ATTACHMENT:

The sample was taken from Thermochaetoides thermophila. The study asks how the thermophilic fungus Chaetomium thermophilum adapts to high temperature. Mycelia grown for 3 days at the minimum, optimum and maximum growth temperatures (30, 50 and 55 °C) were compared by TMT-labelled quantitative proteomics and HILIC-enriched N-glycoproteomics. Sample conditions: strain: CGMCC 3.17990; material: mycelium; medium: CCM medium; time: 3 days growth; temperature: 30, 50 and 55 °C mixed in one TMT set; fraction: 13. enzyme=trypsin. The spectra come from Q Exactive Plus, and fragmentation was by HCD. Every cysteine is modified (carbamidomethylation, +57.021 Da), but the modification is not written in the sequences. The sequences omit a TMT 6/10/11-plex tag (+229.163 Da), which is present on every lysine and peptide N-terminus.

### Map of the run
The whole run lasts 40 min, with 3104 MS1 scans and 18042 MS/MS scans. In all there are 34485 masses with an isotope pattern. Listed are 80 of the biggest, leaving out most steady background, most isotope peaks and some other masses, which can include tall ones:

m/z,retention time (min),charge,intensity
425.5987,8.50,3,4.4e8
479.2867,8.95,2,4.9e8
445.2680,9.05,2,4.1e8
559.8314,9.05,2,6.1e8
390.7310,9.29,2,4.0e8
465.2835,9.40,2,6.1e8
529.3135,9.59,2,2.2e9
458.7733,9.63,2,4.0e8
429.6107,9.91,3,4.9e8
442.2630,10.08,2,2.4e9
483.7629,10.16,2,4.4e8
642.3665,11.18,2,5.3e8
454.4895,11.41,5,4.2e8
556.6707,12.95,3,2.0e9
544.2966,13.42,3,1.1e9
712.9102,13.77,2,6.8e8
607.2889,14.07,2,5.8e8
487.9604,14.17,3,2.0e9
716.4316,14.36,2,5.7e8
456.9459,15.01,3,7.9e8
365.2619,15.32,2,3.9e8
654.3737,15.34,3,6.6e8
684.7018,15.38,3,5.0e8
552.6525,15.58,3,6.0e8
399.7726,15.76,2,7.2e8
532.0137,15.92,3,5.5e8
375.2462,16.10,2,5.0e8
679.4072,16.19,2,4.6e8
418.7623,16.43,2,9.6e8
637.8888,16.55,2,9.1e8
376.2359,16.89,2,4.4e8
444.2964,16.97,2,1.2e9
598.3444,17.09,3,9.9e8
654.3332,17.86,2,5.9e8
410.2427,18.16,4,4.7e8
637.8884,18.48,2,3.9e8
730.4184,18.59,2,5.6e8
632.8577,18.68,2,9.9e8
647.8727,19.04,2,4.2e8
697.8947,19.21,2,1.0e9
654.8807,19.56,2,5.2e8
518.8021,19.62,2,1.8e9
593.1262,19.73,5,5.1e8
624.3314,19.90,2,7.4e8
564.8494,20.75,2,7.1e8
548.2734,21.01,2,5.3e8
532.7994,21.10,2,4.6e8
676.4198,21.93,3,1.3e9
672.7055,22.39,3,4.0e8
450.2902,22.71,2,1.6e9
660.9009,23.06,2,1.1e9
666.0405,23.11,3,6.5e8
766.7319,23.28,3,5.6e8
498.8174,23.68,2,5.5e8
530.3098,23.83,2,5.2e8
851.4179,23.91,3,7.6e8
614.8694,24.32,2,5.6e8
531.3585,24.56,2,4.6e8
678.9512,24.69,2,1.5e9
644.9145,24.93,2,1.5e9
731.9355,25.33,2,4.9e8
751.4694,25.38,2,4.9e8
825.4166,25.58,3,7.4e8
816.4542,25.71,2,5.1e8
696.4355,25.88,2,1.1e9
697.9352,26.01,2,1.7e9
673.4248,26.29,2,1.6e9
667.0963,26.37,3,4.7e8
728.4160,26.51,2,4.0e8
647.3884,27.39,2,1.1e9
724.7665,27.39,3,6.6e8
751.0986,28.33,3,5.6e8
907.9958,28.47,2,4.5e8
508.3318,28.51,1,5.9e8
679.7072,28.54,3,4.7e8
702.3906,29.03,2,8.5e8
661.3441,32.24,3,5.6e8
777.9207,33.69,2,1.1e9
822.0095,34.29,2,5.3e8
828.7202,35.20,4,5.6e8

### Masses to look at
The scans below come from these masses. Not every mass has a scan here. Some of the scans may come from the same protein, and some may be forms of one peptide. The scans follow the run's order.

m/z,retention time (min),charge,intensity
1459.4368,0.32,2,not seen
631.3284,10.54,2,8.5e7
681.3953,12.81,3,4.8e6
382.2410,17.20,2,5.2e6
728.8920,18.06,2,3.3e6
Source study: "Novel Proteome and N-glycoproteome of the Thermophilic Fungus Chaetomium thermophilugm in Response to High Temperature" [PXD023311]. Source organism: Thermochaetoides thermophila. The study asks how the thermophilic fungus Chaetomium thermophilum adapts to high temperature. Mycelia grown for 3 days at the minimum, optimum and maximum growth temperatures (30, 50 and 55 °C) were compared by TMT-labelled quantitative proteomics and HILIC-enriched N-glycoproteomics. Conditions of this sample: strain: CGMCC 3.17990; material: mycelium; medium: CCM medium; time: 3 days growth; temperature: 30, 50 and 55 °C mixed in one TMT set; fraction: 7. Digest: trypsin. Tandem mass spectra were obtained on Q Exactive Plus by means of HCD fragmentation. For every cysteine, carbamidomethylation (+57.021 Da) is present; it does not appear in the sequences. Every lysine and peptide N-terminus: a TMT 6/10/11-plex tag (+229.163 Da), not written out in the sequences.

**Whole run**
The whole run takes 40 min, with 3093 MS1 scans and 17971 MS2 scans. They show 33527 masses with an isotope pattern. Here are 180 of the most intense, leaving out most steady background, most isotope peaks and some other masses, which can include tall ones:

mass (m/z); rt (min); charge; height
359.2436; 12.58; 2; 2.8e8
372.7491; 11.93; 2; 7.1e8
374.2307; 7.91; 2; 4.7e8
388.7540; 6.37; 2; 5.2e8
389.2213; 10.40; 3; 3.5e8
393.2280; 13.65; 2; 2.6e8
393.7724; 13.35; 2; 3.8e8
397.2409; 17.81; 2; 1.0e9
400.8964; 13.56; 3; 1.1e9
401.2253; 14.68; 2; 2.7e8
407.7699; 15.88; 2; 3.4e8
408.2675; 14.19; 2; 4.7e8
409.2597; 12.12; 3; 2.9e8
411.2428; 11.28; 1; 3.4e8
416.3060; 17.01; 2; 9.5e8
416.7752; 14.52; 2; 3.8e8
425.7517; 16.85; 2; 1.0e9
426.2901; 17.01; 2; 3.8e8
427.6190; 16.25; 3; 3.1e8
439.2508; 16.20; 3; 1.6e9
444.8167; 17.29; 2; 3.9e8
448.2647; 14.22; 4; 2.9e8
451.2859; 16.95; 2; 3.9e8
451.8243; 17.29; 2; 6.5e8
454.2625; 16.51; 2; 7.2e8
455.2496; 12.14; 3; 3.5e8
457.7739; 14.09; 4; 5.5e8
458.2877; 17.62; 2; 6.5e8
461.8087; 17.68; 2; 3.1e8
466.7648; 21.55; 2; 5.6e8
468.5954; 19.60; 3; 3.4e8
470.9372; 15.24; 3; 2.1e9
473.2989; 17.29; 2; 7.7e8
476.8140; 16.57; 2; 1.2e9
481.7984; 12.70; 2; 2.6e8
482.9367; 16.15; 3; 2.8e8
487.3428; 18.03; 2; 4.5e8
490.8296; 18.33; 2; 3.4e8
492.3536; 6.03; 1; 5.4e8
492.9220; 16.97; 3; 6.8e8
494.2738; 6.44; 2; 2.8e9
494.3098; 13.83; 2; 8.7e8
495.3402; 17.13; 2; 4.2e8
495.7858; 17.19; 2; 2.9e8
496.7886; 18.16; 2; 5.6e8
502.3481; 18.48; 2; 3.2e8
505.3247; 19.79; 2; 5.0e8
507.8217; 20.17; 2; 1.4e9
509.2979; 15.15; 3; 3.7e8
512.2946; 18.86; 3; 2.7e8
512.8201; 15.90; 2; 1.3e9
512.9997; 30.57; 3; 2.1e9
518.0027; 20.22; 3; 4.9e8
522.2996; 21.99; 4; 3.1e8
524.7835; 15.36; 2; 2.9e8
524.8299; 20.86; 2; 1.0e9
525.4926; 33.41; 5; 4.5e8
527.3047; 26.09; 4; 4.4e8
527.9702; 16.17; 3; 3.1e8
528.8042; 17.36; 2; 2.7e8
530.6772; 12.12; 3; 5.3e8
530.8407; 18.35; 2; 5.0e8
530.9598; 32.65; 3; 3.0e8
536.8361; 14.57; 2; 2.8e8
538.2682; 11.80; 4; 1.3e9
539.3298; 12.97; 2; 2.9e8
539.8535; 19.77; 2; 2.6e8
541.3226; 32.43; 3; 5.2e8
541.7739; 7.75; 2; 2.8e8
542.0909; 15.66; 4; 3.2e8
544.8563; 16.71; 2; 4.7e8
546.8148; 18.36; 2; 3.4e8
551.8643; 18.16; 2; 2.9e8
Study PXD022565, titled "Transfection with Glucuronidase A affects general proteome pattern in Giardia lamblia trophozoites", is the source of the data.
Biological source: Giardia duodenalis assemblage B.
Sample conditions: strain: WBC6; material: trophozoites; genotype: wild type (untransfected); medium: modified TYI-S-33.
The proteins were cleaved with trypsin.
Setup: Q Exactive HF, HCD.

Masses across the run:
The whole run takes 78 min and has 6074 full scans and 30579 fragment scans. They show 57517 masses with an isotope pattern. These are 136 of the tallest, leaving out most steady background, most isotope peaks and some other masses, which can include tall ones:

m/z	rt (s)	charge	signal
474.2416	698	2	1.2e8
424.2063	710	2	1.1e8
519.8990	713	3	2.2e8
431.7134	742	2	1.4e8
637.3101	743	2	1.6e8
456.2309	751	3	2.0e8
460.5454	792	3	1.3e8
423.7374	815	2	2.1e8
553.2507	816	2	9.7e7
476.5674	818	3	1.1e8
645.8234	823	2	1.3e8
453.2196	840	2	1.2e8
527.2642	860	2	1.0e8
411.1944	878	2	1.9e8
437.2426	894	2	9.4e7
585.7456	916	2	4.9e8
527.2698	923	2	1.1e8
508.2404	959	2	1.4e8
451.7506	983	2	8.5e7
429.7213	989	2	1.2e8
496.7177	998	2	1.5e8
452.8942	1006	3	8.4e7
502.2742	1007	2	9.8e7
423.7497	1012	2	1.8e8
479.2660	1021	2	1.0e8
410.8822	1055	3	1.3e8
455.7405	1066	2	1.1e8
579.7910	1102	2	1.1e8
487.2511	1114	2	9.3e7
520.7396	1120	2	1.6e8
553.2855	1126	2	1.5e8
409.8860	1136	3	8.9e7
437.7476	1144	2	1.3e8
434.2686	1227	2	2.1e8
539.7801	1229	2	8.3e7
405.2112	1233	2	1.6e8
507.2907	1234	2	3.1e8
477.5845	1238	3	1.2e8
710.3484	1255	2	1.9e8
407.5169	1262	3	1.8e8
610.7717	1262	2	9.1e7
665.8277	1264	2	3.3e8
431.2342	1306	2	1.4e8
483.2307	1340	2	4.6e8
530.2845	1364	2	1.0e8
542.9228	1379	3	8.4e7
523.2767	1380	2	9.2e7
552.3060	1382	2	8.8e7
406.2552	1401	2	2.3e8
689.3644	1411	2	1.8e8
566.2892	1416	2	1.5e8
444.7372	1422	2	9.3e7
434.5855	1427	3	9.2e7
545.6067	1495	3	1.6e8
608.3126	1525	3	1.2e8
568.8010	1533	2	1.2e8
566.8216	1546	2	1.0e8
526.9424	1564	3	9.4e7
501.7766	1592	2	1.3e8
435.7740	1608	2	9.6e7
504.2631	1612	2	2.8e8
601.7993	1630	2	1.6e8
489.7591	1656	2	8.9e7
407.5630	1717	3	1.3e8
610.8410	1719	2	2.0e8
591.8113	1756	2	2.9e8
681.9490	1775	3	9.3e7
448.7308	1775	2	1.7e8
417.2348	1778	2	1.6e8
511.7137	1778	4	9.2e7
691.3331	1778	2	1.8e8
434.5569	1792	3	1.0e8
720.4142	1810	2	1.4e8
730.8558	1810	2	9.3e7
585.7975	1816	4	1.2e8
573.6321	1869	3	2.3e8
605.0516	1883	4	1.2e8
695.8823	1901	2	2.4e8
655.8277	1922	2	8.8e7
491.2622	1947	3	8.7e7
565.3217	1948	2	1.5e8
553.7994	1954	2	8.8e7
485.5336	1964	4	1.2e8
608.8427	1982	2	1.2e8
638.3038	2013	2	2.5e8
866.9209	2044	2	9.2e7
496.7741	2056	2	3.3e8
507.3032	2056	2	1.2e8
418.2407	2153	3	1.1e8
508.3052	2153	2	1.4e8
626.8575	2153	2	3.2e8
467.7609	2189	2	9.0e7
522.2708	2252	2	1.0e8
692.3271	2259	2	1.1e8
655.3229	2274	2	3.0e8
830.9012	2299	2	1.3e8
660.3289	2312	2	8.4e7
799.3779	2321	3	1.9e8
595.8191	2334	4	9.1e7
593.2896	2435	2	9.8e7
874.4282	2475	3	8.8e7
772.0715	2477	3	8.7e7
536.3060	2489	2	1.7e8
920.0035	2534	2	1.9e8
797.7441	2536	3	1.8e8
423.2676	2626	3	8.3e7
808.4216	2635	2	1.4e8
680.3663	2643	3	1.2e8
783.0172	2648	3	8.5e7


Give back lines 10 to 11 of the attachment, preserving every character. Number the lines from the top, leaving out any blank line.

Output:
465.2835,9.40,2,6.1e8
529.3135,9.59,2,2.2e9